Warren-based Waste Treatment Corporation will enter into a second agreement with the Pennsylvania Department of Environmental Protection for allegedly violating state and federal laws by illegally discharging oil and gas wastewater into the Allegheny River.
"On September 3, 2013, the Department issued Waste Treatment Corporation a Notice of Violation based on its October 5th and October 18th, 2012 biological investigations. Those investigations found that WTC failed to control discharge to protect aquatic life in the Allegheny River, which constitutes violations of both the NPDES (National Pollutant Discharge Elimination System) Permit and the Clean Stream Act," DEP said in a statement on Tuesday.
"On September 17th 2013, the DEP initiated a lawsuit in Commonwealth Court against Waste Treatment Corporation to compel compliance with Pennsylvania law and is currently working with Waste Treatment Corporation on a Consent Decree that will bring them into compliance. The Consent Decree will be published in the Pennsylvania bulletin for public comment prior to being submitted to the Commonwealth Court for approval and entry. Notice of the availability of the Consent Decree for public comment will also be made through a Department Press Release."
Waste Treatment Corporation had agreed to pay a $100,000 fine for violations of its permit and the Clean Streams Law with the DEP on Aug. 5, 2011.
The DEP found between February 2005 and May 2011 WTC had not properly tested for pollutants; installed new equipment "to update the treatment process" without authorization from the DEP; continued to operate the new equipment without a permit and had not submitted a permit application; exceeded the limits of its permit to discharge total suspended solids, titanium, arsenic, cadmium, and failed to measure pH outfall, according to a copy of the agreement.
"Since we filed our Notice in July, neither Waste Treatment Corporation nor the DEP has taken any satisfactory action to protect the Allegheny River from high levels of gas drilling wastewater," Myron Arnowitt, Pennsylvania state director of Clean Water Action, said on Monday.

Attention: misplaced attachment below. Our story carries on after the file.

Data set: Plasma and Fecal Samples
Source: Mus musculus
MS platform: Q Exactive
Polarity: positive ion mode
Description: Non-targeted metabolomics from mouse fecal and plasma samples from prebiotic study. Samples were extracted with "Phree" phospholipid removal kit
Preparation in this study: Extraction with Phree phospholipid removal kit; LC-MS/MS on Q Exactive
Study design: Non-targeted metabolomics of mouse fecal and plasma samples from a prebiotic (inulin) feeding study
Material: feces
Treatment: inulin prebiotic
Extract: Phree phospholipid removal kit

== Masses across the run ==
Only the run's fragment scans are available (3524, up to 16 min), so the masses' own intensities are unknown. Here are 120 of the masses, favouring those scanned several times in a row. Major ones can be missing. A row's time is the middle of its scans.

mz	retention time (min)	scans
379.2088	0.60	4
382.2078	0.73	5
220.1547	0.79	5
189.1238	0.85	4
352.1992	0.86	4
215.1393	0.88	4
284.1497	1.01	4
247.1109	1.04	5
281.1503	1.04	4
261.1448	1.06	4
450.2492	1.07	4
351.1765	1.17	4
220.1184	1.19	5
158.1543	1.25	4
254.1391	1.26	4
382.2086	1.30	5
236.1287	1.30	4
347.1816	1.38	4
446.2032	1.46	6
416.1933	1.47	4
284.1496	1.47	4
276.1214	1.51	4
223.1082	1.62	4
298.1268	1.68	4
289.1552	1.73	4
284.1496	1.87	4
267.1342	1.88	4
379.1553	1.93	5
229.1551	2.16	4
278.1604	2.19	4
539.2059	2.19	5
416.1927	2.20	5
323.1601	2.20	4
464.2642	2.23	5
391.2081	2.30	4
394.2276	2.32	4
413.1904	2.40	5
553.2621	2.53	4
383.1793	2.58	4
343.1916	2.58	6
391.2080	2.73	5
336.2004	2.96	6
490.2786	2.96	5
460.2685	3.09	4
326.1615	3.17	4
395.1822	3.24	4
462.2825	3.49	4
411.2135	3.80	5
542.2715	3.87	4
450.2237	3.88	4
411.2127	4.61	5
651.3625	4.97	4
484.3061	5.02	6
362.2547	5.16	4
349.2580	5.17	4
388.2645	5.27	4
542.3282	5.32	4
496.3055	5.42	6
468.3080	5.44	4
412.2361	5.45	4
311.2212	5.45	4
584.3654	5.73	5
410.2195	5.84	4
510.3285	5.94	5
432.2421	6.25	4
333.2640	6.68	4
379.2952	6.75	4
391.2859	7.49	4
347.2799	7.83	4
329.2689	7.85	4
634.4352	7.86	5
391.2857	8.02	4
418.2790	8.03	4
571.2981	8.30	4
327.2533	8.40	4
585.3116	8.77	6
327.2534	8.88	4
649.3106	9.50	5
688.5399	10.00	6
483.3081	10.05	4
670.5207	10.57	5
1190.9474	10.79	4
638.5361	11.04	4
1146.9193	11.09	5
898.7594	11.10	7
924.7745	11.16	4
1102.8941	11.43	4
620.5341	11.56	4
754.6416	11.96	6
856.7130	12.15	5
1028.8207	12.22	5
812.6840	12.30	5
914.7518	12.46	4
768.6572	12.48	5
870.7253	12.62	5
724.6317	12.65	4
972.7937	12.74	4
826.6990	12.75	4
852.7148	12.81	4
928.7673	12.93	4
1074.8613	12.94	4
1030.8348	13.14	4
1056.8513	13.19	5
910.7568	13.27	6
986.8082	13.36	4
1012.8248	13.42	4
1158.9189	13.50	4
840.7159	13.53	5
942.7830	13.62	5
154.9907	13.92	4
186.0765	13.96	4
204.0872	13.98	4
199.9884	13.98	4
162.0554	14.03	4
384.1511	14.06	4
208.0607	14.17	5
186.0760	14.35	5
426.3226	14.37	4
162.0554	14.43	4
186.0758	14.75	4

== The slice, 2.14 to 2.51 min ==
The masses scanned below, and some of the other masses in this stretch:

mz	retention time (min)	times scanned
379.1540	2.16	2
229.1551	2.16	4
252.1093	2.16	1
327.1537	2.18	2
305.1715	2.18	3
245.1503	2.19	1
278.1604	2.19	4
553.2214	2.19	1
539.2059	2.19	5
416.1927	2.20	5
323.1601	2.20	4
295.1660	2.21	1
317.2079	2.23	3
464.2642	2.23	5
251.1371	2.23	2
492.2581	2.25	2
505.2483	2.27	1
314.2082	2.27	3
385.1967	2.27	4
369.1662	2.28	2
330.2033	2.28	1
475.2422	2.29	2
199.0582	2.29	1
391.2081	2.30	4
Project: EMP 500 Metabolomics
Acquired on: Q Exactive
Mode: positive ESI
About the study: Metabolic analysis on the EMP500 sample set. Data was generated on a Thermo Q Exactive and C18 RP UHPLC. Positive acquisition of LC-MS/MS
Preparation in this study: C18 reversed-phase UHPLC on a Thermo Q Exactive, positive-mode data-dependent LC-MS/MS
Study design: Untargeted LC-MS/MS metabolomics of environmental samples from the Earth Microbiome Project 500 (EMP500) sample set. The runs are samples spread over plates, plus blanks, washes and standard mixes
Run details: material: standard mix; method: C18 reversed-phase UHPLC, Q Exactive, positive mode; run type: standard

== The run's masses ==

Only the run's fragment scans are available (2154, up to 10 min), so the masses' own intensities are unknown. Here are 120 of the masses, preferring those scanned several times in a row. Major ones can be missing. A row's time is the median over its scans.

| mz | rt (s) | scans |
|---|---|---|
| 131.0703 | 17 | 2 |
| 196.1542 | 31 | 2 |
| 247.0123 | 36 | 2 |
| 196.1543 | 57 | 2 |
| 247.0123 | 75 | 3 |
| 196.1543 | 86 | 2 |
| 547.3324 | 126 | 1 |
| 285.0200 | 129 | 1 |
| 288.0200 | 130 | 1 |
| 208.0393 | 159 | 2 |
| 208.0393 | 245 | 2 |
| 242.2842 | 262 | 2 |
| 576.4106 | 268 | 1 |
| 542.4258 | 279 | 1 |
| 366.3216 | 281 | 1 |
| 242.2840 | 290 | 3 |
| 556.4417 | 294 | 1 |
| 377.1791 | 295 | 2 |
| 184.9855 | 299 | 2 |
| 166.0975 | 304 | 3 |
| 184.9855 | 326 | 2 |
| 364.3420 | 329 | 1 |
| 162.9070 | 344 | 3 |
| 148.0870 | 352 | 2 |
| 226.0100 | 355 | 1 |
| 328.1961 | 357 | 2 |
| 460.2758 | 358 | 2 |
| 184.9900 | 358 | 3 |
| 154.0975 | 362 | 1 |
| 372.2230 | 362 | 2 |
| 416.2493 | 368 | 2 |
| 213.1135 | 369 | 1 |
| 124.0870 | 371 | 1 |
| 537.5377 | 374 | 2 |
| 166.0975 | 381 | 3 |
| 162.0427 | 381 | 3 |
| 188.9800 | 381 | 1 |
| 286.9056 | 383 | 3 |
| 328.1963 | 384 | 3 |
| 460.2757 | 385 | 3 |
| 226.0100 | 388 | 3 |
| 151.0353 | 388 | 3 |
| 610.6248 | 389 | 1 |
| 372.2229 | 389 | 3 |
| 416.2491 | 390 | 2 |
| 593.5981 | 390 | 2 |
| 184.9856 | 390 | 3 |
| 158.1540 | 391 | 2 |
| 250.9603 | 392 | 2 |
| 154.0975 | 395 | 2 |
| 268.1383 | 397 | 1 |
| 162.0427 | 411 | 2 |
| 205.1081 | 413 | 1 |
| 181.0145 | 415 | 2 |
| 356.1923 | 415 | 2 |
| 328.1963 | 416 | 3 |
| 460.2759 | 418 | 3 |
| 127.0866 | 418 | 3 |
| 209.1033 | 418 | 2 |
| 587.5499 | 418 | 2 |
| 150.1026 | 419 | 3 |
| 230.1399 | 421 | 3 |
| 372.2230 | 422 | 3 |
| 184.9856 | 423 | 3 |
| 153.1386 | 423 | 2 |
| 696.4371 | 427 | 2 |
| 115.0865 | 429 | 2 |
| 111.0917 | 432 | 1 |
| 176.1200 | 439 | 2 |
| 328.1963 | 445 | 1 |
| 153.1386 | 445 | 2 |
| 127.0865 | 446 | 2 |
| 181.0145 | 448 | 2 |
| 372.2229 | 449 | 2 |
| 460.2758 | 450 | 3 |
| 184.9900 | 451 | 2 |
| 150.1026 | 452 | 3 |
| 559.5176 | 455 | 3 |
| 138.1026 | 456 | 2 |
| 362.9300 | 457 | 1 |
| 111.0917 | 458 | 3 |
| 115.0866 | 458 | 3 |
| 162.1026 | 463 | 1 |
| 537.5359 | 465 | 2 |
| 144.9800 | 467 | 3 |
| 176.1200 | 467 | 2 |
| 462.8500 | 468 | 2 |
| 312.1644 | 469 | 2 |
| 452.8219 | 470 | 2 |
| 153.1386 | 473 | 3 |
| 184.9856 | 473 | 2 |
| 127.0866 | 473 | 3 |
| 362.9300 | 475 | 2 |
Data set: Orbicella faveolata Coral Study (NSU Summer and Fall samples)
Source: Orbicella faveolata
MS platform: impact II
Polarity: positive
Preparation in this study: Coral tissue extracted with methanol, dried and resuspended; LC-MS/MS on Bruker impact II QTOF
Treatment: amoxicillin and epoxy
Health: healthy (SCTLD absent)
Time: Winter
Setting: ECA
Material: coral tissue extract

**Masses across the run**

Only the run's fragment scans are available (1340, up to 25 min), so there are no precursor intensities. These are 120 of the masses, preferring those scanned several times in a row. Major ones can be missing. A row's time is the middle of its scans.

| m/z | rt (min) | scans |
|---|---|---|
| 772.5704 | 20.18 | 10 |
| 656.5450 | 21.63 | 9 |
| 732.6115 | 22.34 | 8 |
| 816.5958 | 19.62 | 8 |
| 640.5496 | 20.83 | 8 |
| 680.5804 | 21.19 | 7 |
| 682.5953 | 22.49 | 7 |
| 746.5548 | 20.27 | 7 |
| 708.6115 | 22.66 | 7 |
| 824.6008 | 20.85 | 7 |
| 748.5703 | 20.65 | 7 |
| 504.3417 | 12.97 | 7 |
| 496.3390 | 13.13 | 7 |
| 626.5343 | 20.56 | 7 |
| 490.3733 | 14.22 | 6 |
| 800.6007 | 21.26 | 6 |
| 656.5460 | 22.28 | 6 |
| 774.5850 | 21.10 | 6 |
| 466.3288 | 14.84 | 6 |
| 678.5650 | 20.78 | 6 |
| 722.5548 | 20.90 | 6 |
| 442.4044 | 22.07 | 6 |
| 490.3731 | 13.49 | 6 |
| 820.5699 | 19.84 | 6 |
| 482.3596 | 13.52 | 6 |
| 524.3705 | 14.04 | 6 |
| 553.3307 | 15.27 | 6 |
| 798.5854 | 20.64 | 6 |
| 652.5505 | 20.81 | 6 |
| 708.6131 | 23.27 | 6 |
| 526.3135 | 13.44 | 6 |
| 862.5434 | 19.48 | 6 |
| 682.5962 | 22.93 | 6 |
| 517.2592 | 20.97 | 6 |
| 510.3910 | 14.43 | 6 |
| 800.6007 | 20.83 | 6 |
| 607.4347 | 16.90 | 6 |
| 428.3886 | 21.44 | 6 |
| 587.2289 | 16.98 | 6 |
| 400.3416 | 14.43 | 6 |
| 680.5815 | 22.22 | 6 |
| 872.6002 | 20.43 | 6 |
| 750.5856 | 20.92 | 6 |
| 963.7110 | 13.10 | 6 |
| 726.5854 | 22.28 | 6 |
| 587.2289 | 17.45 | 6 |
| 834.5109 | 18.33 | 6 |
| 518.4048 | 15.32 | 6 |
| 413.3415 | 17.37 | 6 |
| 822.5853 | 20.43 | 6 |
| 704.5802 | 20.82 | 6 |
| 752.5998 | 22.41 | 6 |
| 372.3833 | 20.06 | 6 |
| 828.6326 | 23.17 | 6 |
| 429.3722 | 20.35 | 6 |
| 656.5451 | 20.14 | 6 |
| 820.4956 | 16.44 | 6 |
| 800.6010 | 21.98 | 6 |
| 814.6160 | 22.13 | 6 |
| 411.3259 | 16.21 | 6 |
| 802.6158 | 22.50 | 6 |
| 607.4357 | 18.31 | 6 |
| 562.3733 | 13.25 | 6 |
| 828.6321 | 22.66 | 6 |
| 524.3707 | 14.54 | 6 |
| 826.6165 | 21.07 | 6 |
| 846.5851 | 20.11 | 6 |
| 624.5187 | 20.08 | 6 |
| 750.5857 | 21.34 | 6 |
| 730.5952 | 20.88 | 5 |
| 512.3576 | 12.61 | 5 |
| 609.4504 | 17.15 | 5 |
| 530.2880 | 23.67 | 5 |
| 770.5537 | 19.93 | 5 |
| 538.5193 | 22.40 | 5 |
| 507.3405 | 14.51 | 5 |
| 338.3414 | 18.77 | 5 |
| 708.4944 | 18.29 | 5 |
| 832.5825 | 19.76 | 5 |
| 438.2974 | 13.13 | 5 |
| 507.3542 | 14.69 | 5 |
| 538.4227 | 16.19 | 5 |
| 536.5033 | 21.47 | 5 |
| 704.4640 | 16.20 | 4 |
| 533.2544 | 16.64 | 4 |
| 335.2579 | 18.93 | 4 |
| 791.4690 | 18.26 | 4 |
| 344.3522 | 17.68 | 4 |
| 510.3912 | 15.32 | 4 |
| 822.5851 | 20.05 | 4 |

The group also says WTC has continued to discharge 200,000 gallons per day of gas drilling wastewater into the Allegheny River and has violated the permit limits on discharges more than 400 times since 2010.
CWA filed a 60-day Notice of Intent to Sue in the U.S. District Court for the Western District of Pennsylvania for violations of the Clean Water Act and the Endangered Species Act in July.
CWA said in court documents that the 2011 consent decree "did not cover any future violations" or provide any schedule for compliance.
"Waste Treatment was required by the Order to operate in compliance with its permit immediately," the Notice of Intent said.
Mike Arnold, vice president of WTC, said the company is permitted to dispose of "oil and gas wastewaters and some industrial wastewaters as long as we are permitted...and at this point in time we really haven't been."
Arnold said he is aware of the 2012 study and the chlorides, radium 226 and 228 found in the riverbed by the DEP.
"It's an accumulation of 27 years of processing, in my assumption," he said. "We should've been checking the river every few years from day one to see if there's been fallout."
"We don't receive radioactive waste here...," he said adding the meters on site "are so sensitive if you have a (nuclear) stress test done you can't come within 30 feet. We've never received a hit."
Arnold said there is a certain amount of naturally-occurring radiation in brine, but "so little it won't set off any of the detectors that are here."
He added that high-level DEP staff have toured the plant and the company is not processing Marcellus shale wastewater but is bringing in the waste "for filtering and disposing at the Columbus injection wells."
"None of that stuff goes throughout our treatment process...it hasn't since May 19, 2011."
Waste Treatment Corporation's website says, "We do process the waters from Marcellus Shale."
Records filed by WTC with the DEP between January and June 2013 show produced fluids from 14 different unconventional dry gas wells from Endeavor Operating Corp. in Cameron County and SWEPI LP in Tioga and Elk counties were sent to WTC. All but two of the wells are listed as horizontal wells.
David Yoxtheimer, extension associate with Penn State Marcellus Center for Outreach and Research, told the Times Observer on Monday that produced fluid is brine water that is commonly produced with oil and gas.
"The produced fluids will have some naturally occurring radionuclides, primarily radium-226 that occurs in shale," he said.
An October 2012 DEP study determined there were high levels of salts, metals, and radioactive compounds found downstream from WTC's discharge pipe.
Testing upstream from WTC the study found "an aquatic community typical of the upper Allegheny River" and downstream from WTC's discharge point found "a greater proportion of pollution-tolerant groups" and the "Differences among sites can be attributed to the WTC discharge, since no other factors were observed between the upstream and downstream stations."